"My heart I give Thee, Lord, eagerly and earnestly." - John Calvin
Tuesday, September 15, 2009
The Psalms, The Prosperity of Zion, and the Glory of God
"You, O Lord, are enthroned forever; You are remembered throughout all generations. You will arise and have pity on Zion; it is time to favor her; the appointed time has come. For Your servants hold her stones dear and have pity on her dust. Nations will fear the name of the Lord, and all the kings of the earth will fear Your glory. For the Lord builds up Zion; He appears in His glory; He regards the prayer of the destitute and does not despise their prayer. "Let this be recorded for a generation to come, so that a people yet to be created may praise the Lord: that He looked down from His holy height; from heaven the Lord looked at the earth, to hear the groans of the prisoners, to set free those who were doomed to die, that they may declare in Zion the name of the Lord, and in Jerusalem His praise, when peoples gather together, and kingdoms, to worship the Lord." - Psalm 102:12-22
To interpret these verses as applying exclusively, or even primarily, to the physical Jerusalem in Israel is to turn this passage against itself. While it refers to nations fearing the name of the Lord, a future people praising the Lord, and the liberated declaring His name and praise, and gathering to worship Him - all of which are spiritual activities - it would then be a nonsensical shift to be talking of a geographical location. Surely this is that spiritual Zion mentioned explicitly in Hebrews 12:22, "But you have come to Mount Zion and to the city of the living God, the heavenly Jerusalem, and to innumerable angels in festal gathering..." This is the Zion, the heavenly Jerusalem, that is a reference to the Church, by the name of her Old Testament type.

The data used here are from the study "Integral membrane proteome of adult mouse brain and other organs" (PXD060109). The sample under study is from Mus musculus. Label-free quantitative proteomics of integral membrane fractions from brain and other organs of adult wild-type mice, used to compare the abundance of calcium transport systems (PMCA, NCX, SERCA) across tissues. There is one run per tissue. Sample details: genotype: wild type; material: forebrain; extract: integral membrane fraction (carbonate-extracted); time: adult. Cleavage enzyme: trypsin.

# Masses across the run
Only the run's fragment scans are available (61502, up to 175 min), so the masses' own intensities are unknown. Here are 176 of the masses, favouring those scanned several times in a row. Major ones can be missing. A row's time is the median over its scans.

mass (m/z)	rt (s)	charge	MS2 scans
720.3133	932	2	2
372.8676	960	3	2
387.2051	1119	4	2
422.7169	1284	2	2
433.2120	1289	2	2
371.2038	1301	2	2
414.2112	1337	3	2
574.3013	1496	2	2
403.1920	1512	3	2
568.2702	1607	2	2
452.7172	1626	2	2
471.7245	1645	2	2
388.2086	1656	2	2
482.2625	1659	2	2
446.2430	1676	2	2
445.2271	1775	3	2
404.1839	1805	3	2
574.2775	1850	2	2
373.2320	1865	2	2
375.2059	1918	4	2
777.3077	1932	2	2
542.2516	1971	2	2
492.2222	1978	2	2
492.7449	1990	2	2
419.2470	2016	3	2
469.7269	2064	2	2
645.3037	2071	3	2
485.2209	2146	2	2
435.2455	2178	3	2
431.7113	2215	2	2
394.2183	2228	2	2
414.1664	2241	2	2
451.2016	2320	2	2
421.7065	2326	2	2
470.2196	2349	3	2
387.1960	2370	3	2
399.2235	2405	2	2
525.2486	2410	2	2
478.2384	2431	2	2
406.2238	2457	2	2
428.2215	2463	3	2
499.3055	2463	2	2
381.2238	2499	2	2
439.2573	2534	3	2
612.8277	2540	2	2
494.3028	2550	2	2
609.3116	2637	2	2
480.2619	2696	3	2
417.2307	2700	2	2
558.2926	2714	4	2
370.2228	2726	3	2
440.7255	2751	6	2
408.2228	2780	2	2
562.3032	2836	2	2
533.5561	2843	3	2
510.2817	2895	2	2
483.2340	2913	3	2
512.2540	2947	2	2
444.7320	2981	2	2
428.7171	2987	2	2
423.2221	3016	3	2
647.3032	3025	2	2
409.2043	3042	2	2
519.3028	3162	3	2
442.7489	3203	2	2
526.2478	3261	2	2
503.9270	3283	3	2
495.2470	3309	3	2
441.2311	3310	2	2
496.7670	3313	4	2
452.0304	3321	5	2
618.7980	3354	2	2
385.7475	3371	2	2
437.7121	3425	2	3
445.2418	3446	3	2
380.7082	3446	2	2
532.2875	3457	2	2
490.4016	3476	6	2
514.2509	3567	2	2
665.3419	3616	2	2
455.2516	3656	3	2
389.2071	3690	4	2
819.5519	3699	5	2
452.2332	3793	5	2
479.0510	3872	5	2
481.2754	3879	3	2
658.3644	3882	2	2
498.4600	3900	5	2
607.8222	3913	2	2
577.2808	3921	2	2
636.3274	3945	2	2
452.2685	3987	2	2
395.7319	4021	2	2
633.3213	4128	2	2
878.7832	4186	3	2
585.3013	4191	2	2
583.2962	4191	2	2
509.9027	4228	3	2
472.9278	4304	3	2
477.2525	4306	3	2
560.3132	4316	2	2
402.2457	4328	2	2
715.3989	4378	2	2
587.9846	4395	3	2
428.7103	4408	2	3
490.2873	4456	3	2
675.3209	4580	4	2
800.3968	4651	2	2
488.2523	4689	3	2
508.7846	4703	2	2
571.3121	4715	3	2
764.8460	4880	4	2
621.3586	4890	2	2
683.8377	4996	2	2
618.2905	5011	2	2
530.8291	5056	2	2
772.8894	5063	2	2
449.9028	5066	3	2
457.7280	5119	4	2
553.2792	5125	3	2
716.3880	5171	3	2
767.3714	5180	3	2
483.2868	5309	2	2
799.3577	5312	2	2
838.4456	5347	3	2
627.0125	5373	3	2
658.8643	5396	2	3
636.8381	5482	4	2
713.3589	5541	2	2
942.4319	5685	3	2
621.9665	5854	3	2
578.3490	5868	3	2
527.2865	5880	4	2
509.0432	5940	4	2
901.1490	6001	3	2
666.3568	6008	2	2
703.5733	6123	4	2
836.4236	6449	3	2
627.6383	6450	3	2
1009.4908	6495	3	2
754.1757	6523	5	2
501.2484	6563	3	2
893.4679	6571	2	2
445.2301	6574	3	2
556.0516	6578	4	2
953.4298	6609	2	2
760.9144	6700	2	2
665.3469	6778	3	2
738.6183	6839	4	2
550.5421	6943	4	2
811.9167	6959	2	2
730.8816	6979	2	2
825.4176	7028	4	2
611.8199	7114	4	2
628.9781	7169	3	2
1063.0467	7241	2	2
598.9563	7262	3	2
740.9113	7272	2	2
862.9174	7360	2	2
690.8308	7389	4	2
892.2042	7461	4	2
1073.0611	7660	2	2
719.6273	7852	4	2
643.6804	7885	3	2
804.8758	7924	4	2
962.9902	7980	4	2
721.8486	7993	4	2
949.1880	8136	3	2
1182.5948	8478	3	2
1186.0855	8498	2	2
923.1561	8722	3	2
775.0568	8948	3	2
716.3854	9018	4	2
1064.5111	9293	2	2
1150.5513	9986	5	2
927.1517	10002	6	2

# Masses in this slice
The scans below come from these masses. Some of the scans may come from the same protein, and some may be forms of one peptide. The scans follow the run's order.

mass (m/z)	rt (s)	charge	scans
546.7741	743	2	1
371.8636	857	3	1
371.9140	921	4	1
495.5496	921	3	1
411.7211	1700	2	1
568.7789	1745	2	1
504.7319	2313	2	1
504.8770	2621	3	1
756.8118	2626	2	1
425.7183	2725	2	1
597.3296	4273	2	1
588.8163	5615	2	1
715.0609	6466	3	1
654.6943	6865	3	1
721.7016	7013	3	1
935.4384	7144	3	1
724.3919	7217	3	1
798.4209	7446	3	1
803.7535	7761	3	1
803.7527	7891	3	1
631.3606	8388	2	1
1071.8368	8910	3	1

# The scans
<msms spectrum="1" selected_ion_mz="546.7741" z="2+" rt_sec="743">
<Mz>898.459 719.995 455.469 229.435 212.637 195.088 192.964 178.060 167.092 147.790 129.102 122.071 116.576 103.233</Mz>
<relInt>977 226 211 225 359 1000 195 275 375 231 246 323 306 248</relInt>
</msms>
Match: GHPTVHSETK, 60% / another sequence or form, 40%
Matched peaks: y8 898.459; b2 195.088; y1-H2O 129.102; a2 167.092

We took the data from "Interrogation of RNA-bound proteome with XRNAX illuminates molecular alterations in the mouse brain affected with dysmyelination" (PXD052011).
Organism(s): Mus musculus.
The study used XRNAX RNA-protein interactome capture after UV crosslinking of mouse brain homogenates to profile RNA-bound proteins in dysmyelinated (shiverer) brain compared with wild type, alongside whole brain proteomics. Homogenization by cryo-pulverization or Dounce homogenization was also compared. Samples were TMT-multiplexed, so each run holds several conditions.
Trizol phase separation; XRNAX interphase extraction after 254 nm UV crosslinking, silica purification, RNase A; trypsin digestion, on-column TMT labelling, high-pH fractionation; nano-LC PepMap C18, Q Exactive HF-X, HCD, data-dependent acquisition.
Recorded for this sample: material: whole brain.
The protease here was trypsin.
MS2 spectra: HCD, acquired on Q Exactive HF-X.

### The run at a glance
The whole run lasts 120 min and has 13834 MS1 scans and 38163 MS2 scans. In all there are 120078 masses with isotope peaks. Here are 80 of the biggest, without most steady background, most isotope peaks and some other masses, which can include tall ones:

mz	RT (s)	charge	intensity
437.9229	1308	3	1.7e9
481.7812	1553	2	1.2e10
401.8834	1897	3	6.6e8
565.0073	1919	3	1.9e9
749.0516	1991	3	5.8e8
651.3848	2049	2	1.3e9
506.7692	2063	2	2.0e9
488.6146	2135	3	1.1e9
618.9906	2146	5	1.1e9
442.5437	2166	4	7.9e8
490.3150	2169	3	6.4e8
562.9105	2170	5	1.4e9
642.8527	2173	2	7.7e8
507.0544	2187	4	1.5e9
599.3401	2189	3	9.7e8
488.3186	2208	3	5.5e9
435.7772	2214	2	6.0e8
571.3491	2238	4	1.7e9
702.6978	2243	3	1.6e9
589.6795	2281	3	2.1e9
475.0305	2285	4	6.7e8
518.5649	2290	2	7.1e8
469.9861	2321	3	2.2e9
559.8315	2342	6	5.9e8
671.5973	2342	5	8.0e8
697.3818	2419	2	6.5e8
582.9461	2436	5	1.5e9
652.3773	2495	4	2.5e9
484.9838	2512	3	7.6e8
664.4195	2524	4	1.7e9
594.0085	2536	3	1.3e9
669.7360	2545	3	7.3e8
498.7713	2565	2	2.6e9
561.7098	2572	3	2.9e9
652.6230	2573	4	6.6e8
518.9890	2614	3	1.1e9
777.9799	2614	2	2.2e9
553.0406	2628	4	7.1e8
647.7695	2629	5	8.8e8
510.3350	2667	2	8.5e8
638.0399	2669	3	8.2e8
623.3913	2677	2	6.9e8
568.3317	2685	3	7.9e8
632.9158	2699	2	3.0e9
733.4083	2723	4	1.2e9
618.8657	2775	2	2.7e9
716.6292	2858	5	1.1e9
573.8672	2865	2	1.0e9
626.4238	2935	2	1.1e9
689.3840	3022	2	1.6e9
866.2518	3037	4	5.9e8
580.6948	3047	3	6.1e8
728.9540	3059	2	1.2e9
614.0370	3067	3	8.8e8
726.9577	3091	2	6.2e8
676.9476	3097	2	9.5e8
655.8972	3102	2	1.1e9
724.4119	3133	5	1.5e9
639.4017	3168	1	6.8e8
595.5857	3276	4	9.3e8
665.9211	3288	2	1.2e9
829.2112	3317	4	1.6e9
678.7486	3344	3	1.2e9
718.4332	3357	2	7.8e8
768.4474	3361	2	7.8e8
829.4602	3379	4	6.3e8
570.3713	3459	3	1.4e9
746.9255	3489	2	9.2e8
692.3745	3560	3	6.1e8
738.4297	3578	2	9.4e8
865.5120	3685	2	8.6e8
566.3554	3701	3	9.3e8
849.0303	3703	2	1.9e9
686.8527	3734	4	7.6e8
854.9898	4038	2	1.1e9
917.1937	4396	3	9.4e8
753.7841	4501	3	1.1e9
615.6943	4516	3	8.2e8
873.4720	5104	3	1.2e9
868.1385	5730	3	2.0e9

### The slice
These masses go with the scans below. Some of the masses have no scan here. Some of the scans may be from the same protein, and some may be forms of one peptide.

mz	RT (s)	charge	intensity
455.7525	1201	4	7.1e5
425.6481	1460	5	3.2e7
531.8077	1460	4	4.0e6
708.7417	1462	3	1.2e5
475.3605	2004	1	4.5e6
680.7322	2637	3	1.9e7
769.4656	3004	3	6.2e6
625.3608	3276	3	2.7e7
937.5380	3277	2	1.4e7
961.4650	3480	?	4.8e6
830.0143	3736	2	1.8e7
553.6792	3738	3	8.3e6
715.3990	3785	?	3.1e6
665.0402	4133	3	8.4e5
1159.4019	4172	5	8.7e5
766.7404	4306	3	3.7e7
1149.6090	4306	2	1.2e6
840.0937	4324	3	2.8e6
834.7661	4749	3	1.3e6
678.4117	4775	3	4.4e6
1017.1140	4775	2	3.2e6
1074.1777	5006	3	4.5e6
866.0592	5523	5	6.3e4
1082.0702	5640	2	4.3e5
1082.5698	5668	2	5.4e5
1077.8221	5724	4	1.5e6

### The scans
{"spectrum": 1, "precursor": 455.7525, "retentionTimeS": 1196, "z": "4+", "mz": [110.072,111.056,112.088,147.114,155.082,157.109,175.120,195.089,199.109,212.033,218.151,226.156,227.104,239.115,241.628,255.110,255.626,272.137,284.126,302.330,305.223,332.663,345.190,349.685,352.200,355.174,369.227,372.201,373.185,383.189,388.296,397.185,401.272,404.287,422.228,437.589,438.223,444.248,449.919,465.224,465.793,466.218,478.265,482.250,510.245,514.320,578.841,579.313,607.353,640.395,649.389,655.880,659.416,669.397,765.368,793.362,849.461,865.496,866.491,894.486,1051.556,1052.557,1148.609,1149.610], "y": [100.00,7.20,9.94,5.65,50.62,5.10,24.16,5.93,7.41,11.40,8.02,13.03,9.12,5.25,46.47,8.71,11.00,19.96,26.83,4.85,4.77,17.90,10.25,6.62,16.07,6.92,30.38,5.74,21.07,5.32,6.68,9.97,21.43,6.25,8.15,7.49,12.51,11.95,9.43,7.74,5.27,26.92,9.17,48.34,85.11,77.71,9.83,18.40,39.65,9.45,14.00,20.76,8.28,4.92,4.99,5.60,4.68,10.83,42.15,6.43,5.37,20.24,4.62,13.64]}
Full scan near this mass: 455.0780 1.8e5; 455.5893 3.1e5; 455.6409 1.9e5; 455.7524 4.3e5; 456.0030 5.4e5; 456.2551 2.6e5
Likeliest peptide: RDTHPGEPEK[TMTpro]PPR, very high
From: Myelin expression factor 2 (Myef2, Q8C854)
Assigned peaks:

This same gathering of the nations to the Church is mentioned by the Prophet Isaiah. For example, see Is. 60:3, "And nations shall come to Your light, and kings to the brightness of Your rising." He uses almost identical wording, reinforcing the application of these prophecies to the Gospel Church.
The Westminster Larger Catechism, question 191, interprets the second petition of the Lord's Prayer ("thy kingdom come"), in part, as praying for "the Gospel [to be] propagated throughout the world, the Jews called, [and] the fullness of the Gentiles brought in." The Westminster Directory for Public Worship enjoins that prayer be raised "for the propagation of the Gospel and kingdom of Christ to all nations, for the conversion of the Jews, [and] the fulnesse of the Gentiles."
The belief in the prosperity of Zion through the power of God in the Gospel is taught in Scripture and has been the historical desire and love of God's people. The negativism and malaise that now dominate the Church have come in through the infection of dispensationalism, in all its factions. May God restore the Church to the power that her oldtime faith gave her!
My name is Chris Cole. I have lived in the Charlotte, NC, area for over thirty years, and have been an active Presbyterian during most of that time. I love the Westminster Confession of Faith as a beautiful expression of my own personal beliefs.
You can email me at email@example.com.
I prefer the English Standard Version of the Bible, and all quotations are from the ESV, unless otherwise stated.
I have a number of reviews of Reformed books on Amazon. There is a link to them in the Reformed links below.
"Seeing [that] the Lord of lords, the Lord Jesus, is so ready (never was there king so ready to hear a subject as Jesus is), [even] if thou wert the vilest body that goes, a thief, a harlot, etc., yet if thou wilt say this, 'Lord, remember on me, and give me a part of thy kingdom'; - if thou prayest to him from a penitent heart, with confidence and assurance, I promise unto thee, heaven and earth shall go [fall] together ere thou wantest [lack] thine asking. Seeing [that] our Lord Jesus is so liberal [free-giving], then seek more than enough, more than a kingdom, and thou shalt get more. The only cause why we want [lack] is in us: we have no hearts to seek it." - Rev. Robert Rollock, Scottish Presbyterian minister, about 1590, in a commentary on Luke 23:42-43